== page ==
(ii) Strengthening of our democratic and governmental institutions and agencies Institutions such as DOVVSU, CHRAJ, the Ghana Police Service, and the law courts must be strengthened, equipped, and empowered to deal with human rights abuse cases more effectively and swiftly.

(iii) Improving access to both formal and non-formal education

The high levels of illiteracy also contribute to the general ignorance of human rights. Where people are able to read and understand the text on their own, it facilitates quicker and easier gaining of knowledge of human rights and other issues. It is, therefore, necessary to improve access to both formal and non-formal education.

(iv) Modification of cultural practices which tend to infringe on human rights Certain cultural practices or aspects of them that infringe on human rights must be either changed or modified. Some of these practices are puberty rites, widowhood rites, forced marriages, female genital mutilation, etc. Certain aspects, of these practices, which are painful, shameful, humiliating or dehumanizing must be either stopped or modified to more acceptable forms, which do not infringe on one’s human rights

(v) Greater involvement of religious / traditional society

Religious bodies and traditional leaders must come together to address/modify certain practices in their religions or culture which tend to infringe on the fundamental rights of members or even non-members. They should also help with the public campaign against human rightss abuse since their followers take their word more seriously.

(vi) Prompt reporting of abuse cases to the appropriate institutions

People who have been abused, their families, friends, the media and society in general must cultivate the habit of reporting human rights abuse cases promptly. This would stop further abuse and prevent future occurrence if the right measures are taken.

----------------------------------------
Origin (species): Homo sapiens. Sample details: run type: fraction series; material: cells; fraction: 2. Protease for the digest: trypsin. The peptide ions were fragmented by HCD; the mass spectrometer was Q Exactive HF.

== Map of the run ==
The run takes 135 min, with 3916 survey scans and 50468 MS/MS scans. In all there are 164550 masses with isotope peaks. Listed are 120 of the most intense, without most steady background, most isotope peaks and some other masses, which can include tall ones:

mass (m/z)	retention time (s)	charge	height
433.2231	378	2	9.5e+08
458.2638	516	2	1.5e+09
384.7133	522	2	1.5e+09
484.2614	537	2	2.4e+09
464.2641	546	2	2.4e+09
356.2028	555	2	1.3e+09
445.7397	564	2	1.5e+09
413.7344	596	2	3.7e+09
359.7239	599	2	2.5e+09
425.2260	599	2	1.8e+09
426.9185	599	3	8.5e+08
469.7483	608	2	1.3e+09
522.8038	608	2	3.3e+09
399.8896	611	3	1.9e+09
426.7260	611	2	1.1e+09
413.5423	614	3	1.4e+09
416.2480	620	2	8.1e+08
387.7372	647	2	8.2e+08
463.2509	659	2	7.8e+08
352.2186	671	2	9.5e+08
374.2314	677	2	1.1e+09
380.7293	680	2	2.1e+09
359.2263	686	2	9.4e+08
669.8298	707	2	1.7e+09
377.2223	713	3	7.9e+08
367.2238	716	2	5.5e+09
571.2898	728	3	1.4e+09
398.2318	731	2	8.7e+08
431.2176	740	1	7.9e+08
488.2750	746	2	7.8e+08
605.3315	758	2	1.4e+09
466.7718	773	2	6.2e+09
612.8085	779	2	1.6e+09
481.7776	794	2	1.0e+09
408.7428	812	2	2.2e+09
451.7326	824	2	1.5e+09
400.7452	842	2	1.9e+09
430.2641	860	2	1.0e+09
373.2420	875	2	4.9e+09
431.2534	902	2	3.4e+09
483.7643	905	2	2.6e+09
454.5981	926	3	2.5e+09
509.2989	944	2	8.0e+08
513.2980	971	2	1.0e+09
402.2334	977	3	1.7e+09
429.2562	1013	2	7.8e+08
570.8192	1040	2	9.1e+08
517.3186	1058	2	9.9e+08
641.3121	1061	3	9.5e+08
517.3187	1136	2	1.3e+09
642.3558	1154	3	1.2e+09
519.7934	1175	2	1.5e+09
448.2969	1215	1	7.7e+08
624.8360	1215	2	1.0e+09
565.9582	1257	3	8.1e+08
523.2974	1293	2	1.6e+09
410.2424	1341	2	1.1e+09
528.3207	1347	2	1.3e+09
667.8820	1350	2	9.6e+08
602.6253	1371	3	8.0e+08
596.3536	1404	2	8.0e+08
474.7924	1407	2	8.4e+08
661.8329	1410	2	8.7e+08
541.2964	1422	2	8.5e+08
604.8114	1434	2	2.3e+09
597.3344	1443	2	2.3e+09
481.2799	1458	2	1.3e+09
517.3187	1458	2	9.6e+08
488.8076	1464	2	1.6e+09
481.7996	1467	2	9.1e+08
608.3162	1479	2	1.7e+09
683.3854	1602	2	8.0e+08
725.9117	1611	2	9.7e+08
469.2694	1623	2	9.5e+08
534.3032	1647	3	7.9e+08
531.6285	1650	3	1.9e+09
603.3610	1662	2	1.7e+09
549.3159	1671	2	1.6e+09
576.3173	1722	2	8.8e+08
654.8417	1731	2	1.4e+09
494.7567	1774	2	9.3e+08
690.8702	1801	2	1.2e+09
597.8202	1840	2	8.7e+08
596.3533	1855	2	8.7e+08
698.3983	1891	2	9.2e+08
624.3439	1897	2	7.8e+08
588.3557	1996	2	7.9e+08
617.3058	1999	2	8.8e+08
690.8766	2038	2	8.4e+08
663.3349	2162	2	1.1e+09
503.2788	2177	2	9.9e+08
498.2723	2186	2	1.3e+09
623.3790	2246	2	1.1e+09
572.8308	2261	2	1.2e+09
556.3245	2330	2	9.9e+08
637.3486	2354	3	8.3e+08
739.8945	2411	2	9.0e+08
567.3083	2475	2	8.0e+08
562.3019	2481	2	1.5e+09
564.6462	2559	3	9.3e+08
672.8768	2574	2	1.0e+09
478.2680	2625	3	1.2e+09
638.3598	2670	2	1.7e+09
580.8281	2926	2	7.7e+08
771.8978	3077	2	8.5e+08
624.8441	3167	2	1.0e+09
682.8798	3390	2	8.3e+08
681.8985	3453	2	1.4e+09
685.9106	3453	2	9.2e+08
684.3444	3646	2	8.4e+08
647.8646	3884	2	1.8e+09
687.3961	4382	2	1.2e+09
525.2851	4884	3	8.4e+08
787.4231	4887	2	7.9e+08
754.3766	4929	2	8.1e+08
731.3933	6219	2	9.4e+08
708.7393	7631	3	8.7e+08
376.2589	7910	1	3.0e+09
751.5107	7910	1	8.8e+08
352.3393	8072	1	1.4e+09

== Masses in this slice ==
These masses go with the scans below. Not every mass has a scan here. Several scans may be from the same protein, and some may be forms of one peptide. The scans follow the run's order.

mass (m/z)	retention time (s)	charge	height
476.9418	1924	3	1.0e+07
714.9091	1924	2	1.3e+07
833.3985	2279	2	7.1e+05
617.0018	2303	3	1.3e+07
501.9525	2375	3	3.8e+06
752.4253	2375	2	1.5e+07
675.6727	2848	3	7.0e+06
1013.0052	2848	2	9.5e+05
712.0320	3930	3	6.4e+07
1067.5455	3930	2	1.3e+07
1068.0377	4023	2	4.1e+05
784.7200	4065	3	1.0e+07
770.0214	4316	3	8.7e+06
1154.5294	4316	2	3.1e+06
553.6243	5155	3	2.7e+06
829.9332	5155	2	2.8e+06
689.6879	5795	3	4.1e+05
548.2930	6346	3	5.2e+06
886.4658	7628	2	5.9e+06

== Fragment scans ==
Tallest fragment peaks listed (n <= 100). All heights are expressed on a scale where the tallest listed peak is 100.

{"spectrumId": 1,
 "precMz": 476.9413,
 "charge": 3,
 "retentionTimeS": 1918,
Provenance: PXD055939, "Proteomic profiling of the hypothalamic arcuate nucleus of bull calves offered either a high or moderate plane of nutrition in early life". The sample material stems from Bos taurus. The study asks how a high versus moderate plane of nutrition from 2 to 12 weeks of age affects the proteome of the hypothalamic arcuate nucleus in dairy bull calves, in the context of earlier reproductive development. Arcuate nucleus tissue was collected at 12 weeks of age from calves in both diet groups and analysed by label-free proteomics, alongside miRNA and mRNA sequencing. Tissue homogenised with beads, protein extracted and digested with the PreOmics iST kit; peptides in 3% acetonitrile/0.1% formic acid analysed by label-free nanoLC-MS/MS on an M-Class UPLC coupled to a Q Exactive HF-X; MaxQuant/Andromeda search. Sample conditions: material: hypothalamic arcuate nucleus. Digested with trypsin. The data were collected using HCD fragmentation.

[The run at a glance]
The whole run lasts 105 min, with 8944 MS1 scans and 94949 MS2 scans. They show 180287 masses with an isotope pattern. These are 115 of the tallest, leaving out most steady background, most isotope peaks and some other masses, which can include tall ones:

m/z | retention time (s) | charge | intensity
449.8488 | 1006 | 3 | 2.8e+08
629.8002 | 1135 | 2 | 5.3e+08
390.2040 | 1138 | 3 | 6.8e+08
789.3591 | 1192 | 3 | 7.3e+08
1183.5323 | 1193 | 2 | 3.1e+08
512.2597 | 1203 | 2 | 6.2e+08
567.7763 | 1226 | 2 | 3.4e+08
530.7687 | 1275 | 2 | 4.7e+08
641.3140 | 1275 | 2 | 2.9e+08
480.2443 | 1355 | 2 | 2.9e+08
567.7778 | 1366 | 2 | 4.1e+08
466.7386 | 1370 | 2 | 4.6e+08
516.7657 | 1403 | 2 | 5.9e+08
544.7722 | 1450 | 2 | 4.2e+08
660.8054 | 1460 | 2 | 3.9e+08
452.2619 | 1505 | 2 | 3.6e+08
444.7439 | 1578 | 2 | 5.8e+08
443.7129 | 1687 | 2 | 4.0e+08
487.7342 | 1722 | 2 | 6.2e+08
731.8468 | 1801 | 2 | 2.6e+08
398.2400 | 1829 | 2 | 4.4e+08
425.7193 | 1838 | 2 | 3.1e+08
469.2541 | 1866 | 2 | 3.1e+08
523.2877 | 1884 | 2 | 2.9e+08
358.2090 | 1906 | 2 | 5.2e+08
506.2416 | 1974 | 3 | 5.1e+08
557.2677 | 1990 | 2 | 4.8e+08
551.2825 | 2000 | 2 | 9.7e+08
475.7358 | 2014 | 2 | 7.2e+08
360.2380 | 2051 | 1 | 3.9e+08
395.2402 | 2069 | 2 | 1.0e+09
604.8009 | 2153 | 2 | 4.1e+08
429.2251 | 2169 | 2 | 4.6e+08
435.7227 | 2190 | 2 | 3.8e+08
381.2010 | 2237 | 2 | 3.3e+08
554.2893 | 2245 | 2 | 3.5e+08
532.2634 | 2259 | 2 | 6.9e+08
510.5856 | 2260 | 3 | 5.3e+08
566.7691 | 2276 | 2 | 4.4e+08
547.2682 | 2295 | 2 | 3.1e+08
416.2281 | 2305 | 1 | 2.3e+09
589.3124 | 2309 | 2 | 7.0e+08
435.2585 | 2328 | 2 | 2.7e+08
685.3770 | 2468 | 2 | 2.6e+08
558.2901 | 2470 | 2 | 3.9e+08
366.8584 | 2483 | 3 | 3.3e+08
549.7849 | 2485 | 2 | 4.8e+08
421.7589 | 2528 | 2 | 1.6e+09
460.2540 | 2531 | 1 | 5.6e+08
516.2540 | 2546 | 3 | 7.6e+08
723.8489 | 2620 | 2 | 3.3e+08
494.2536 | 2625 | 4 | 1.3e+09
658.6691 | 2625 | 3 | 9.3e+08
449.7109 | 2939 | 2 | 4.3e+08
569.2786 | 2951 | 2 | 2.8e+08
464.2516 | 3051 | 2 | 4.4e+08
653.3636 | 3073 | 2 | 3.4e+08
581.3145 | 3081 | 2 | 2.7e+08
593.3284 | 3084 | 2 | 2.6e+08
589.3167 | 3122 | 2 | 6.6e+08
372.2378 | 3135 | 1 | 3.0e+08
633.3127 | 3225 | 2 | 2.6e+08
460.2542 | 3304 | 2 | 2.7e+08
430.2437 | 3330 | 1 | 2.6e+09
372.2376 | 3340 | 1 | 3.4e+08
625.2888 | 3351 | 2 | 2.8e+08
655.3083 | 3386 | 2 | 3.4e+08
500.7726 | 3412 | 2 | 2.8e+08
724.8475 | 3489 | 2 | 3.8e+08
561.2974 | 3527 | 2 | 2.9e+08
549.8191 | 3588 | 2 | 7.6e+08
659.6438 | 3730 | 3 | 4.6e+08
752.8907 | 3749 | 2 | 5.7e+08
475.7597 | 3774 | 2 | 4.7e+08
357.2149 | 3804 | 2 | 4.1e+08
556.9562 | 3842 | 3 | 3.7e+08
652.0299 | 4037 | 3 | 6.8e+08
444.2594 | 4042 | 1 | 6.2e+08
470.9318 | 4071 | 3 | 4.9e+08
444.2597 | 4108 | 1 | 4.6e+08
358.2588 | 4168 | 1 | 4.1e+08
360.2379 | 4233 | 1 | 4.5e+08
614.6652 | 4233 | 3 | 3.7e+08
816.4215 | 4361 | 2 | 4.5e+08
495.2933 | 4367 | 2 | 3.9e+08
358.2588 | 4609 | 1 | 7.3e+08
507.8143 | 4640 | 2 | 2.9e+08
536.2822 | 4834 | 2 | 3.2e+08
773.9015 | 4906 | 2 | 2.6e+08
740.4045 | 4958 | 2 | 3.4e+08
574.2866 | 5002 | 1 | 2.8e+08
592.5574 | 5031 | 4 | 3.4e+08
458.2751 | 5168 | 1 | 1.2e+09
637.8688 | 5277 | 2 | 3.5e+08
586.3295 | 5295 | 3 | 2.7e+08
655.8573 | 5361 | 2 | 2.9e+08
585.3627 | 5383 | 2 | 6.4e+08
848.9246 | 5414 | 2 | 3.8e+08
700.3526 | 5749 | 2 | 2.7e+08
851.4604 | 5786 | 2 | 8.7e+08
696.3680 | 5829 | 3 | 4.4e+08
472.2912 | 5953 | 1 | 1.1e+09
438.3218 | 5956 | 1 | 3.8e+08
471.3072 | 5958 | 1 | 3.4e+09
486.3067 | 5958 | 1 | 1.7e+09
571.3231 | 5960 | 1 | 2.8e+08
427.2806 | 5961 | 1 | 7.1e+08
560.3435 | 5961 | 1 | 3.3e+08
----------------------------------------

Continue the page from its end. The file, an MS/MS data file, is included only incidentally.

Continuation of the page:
(vii) Prompt prosecution and punishment of offenders

Offenders, who are caught, should be promptly made to face the full rigours of the law. This should serve as a deterrent to others and hence prevent further similar abuses in the future.

(viii) Poverty alleviation (or wealth creation) programmes for the people

As a result of poverty, many people suffer in silence as their human rights are abused regularly, since they may not have the money to even take the necessary measures.

There is therefore the need to run more wealth creation projects in order for people to come out of poverty and gain financial and social freedom.

Question Three (3)


(a) Description of the following terms:

(i) Source: The original point from which the river flows or: the starting point of a river.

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(ii) Confluence: The meeting place of two rivers or streams Or Where a river (or stream) joins another river.

(iii) Tributary: A stream (or river) that joins a larger stream (or river)

(iv) Mouth: The place where a stream or river enters a sea or lake

(b) Ways in which rivers are important in Ghana

(i) Means of Transportation

-Canoes, boats, ferries, etc are used to transport persons and goods on certain rivers.

(ii) Source of water for domestic purposes

– People fetch water from rivers for domestic uses, such as bathing, cooking, washing, and drinking. The Ghana Water Company also gets water from our rivers for treatment and supply as potable water

(iii) Source of water for industrial purposes

– Certain industries rely on water from rivers for some of their industrial operations

(iv) Source of food (fish/protein)

– Fishermen in Ghana obtain fish from our rivers

(v) Source of employment

– Rivers provide employment and therefore income both directly and indirectly to people such as fishermen, tour guides, Volta River Authority workers, farmers, etc.

(vi) Generation of hydroelectric power

– The Akosombo dam generates electricity for the entire country using water from the Volta River. The Bui Dam, also for the generation of hydroelectric power is still under construction.

(vii) Tourist attraction sites

– Certain rivers serve as tourist attractions, which help to generate income and foreign exchange for the country.

(viii) Irrigation of farmlands

– In areas where there is little or no rainfall, farmers rely on river to
water their crops

(ix) Drainage system to prevent flooding

– When rain falls, the water runs into gutters / drains, which carry them into rivers. This prevents flooding of communities.

(x) Habitat for aquatic organisms